Watching a film about Shanghai’s explosive urban metamorphosis from a Paris movie theater is akin to watching daredevil trapeze artists risk their lives from an incredibly comfortable wheelchair. While they zip through the air with infinite energy and confidence, you enjoy cozy paralysis. Two cities could not be more different: Paris, stunningly beautiful, clinging to yesterday with all the Old World nostalgia tourist dollars can buy, and Shanghai, polluted and aesthetically chaotic, but dazzling for its capacity to take a wrecking ball to the past. For Jia Zhang-ke, a filmmaker so obsessed with examining the alienation of contemporary Chinese citizens, lost in an amorphous, ever-changing political narrative, Shanghai seems an ideal subject for a documentary exploring how the personal and political intertwine.
I Wish I Knew compiles ten of interviews with current or former Shanghainese, alternating between their stories and daunting images of China’s biggest boomtown. Most interviews deal with some form of loss which is, more often than not, traumatic. In one poignant moment, a woman tells of her father’s assassination by the Kuomintang before her birth, stating that she has never known her father aside from the newspaper photos published at the time of his execution. The film then cuts to said images. The metaphor for the film, and for Jia Zhang-ke’s work in general, becomes clear: images are all we have to fill the traumatic ruptures left behind by historic upheaval. And when there are no images to fill the gap, you can either import them, or you can make them up.
In the case of I Wish I Knew, Jia often splices images from the past: excerpts from a Maoist propaganda film, then-and-now images of the Shanghai teashop originally filmed in Antonioni’s all but forgotten 1972 documentary Chung Kuo, or Jia’s own footage of the banks of the Huangpu River in 1999, juxtaposed with the same stretch of land today, monstrous in its sublime newness. And yet, as powerful as these moments are, I Wish… is ultimately underwhelming.
Commissioned by the politburo for the 2010 World Expo in Shanghai, one feels the shackles of State approval and an imperative to appeal to the masses. Lacking here is the strong formal stance for which Jia Zhang-ke has come to be known. For instance, in 24 City, his last major foray into the documentary genre, Jia explores the social and political impact of a factory’s demolition and the subsequent construction of luxury condominiums on the same site. Here, he mixes “fake” interviews, played by well-known Chinese actors, with “real” interviews of factory personnel, treating them no differently. The result is that the fictional sublimates the real, elevating the lowliest testimonial to high tragedy. In other words, the film recognizes all political discourse – even “objective” statements, straight from the worker’s mouth – as narrative. One is reminded of the Brechtian idea of “epic theatre” where one is, so to speak, “alienated” from the play to see the fictional text as text. The difference here is that Jia awakens the spectator to see documentary “truth” (that romantic idea where scientifically recorded images equal objective cinema vérité) also as text. He awakens us to see the truth in fiction – and, consequently, the fiction of Truth. If History can only ever exist as narrative, 24 City recognizes the haziness of truth and the necessity for new fictions.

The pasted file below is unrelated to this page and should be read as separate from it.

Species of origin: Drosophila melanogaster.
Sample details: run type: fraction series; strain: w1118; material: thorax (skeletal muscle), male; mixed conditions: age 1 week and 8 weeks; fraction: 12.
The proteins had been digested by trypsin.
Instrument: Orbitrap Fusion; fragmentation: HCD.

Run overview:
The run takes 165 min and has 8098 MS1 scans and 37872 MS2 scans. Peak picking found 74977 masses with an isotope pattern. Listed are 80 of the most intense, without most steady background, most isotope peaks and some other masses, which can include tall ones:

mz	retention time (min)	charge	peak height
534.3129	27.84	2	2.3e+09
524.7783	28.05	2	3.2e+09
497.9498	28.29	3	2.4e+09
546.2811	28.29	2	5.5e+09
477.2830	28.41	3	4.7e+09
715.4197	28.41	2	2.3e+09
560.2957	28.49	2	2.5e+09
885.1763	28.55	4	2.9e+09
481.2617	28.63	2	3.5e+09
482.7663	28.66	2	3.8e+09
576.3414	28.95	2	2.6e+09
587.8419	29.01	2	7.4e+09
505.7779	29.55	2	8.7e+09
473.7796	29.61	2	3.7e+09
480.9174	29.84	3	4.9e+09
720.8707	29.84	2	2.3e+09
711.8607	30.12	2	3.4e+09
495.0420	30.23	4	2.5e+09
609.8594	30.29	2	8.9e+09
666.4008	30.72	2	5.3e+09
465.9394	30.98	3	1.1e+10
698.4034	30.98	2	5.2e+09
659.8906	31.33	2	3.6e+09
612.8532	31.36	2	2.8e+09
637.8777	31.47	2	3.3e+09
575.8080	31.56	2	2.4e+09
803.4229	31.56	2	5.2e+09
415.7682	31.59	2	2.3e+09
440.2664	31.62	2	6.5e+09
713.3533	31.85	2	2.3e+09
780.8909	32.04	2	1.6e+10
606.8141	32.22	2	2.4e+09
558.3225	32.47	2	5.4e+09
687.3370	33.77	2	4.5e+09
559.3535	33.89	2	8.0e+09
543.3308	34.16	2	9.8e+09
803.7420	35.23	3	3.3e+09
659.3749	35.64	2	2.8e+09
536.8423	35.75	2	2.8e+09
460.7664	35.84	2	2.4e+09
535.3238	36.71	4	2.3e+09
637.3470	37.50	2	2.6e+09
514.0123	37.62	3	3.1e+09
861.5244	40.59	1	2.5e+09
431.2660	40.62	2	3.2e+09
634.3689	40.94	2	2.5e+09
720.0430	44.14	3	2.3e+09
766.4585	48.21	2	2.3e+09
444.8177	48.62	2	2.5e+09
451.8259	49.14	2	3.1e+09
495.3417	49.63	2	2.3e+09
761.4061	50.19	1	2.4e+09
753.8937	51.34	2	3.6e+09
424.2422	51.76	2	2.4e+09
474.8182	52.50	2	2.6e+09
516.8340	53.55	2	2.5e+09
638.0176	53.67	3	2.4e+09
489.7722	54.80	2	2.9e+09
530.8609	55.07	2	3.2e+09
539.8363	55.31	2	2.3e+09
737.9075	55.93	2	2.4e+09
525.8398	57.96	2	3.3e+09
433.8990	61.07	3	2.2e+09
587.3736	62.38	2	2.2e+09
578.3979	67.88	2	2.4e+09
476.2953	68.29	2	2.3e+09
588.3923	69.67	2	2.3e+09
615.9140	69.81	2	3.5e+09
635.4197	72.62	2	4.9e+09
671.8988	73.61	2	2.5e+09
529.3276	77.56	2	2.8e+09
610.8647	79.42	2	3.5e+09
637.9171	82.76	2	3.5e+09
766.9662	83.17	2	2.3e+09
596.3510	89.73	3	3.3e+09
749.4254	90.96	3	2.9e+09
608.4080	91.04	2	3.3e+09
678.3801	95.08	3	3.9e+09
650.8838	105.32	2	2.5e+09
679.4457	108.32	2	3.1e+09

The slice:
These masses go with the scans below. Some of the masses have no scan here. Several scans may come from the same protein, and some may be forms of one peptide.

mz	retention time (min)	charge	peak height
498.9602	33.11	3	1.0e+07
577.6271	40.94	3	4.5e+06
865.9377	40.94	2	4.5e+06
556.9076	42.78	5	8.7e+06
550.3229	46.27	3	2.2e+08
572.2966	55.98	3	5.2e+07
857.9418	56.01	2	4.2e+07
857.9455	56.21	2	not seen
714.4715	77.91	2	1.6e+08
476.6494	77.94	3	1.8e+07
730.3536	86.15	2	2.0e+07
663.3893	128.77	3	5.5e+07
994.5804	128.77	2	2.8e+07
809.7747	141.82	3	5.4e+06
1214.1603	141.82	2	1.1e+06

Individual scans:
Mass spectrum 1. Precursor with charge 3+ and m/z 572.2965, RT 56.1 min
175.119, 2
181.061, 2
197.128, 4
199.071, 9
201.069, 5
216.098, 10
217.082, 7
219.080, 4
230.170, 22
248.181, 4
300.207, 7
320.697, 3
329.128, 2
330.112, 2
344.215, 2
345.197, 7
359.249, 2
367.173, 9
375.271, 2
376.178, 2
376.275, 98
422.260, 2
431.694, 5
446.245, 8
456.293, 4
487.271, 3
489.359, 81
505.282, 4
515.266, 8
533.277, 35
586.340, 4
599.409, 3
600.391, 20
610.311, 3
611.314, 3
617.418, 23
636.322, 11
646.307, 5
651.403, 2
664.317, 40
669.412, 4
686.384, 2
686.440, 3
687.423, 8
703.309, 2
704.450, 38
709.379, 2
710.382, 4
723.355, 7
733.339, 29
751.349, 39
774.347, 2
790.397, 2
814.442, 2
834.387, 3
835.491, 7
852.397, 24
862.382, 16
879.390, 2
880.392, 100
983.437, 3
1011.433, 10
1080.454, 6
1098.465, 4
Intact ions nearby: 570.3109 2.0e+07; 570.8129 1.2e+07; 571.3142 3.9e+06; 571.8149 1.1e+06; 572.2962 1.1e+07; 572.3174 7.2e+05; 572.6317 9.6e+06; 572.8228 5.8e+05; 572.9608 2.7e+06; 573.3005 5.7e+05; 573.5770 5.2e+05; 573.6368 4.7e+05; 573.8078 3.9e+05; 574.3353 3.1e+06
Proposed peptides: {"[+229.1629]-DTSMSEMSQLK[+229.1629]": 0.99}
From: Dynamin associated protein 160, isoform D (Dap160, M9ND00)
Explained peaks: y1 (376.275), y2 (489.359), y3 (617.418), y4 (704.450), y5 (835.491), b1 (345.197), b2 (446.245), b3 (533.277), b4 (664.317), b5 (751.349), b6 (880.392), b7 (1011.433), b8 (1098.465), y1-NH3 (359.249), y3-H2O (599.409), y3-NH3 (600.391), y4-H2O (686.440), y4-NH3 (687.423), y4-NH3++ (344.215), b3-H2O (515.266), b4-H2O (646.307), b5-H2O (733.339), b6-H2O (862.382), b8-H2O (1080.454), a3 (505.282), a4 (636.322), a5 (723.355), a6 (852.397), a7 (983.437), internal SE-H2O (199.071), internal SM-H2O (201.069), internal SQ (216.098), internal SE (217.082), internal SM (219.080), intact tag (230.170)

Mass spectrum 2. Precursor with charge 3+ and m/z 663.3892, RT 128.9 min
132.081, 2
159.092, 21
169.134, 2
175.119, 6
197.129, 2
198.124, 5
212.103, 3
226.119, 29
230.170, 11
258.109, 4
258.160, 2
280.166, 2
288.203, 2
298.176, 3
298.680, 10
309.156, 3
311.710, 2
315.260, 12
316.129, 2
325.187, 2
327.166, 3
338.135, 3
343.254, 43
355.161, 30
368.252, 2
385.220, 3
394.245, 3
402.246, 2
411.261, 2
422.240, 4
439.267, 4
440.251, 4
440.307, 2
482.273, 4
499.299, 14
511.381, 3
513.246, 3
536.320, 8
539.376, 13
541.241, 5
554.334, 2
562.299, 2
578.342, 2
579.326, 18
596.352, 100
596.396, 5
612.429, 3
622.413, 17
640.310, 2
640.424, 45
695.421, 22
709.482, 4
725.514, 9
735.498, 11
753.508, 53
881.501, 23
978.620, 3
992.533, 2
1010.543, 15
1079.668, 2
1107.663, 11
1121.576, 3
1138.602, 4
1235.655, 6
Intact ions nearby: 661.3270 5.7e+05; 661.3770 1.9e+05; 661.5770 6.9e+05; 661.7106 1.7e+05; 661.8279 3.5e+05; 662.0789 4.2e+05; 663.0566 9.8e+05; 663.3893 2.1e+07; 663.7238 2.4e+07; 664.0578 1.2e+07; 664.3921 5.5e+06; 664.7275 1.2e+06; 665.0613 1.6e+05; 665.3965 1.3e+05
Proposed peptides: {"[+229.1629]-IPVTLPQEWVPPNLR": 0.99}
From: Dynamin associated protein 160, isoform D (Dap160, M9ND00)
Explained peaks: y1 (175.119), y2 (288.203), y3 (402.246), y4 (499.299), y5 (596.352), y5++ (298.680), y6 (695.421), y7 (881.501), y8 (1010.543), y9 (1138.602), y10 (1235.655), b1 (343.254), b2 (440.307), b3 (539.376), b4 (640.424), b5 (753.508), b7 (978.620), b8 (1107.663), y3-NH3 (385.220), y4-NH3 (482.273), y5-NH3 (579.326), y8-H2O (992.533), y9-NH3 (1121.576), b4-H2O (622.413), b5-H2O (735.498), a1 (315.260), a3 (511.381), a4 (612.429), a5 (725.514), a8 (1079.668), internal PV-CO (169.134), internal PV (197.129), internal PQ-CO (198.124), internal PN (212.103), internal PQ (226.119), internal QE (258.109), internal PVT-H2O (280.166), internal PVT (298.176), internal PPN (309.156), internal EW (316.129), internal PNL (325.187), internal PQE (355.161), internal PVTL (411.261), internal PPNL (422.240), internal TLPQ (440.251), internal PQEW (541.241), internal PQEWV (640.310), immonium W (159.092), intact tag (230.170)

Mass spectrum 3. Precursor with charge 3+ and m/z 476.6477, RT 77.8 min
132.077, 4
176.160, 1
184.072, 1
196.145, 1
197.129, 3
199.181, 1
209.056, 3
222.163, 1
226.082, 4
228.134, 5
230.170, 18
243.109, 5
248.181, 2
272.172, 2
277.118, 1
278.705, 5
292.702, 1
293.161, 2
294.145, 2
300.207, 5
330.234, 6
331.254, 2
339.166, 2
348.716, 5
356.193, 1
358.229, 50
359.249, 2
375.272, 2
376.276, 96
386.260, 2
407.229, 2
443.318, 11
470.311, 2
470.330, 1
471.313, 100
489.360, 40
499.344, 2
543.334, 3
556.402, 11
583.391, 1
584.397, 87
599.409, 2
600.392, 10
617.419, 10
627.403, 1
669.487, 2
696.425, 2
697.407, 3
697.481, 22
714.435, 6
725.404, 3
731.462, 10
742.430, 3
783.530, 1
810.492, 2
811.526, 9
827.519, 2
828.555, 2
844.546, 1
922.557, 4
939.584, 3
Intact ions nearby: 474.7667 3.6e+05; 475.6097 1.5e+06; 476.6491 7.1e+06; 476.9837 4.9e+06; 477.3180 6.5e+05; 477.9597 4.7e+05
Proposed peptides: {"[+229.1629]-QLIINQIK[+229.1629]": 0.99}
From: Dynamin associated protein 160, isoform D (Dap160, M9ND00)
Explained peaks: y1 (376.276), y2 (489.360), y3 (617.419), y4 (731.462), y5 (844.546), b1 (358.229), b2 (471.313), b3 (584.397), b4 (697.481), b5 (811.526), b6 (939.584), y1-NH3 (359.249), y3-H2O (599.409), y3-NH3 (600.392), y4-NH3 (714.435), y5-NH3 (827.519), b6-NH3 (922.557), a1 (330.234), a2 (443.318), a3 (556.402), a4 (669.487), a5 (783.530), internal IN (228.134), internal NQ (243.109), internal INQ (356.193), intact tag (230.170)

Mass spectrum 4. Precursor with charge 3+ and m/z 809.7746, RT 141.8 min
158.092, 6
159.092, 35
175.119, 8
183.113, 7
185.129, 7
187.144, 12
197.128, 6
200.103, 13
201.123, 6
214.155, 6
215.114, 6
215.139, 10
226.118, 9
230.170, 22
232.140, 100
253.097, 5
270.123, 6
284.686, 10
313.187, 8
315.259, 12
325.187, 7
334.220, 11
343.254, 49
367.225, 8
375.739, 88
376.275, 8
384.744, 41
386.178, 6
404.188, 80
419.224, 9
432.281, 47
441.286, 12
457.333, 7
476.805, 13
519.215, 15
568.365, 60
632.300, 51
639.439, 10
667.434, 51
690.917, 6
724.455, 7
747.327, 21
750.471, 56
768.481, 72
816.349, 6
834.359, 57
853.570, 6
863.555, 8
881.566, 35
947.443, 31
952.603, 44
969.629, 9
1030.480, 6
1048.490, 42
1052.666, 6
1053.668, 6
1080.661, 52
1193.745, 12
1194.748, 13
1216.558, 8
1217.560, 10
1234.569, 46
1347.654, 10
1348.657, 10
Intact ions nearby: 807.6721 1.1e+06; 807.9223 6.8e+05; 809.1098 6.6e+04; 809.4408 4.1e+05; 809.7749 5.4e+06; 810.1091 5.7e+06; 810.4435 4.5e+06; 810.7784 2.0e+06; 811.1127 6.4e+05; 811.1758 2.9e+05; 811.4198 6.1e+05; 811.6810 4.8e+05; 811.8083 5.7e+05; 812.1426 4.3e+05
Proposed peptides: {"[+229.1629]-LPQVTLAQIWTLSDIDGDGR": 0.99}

After so many years of propaganda in China, where Communism was heralded as the only Truth possible, it would make sense that trying to discern what images to trust should suddenly appear complicated. It is easy to forget that the People’s Republic of China is only 60 years old and, like any new republic with a new ideology, it has spent a good part of this creating a new set of myths and a revolutionary destiny. This film feels like it could only come out of a country looking for a new Real, taking stock of its present after decades of state-sponsored history lessons, now struggling to see through discourse.
Jia has won his reputation among groupie film reviewers (myself included) through the formal beauty of his work: his long, ponderous takes, his talent for creating atmospheres leaden with resignation and his ability for to visually trap his characters in the sticky amber of indecision. Unfortunately, these stylistic traits are missing in I Wish I Knew which, moreover, feels strangely naïve and lacking the historiographic complexity of his previous documentary. With clean visuals and plenty of soft lighting, stylish framing and tear-jerking stories, the end result is above average PBS. Jia’s panic at the fleeting nature of Shanghai’s topography and desire to save a few oral relics before the next tsunami of progress sweeps it all away, is certainly understandable, if not noble. But, I would like to invite him – and anyone who is afraid of what unbridled capitalism can do to an urban space – to Paris. Perhaps it might comfort him to know that, even the most chaotic and ambitious cities eventually become nice, quiet museums.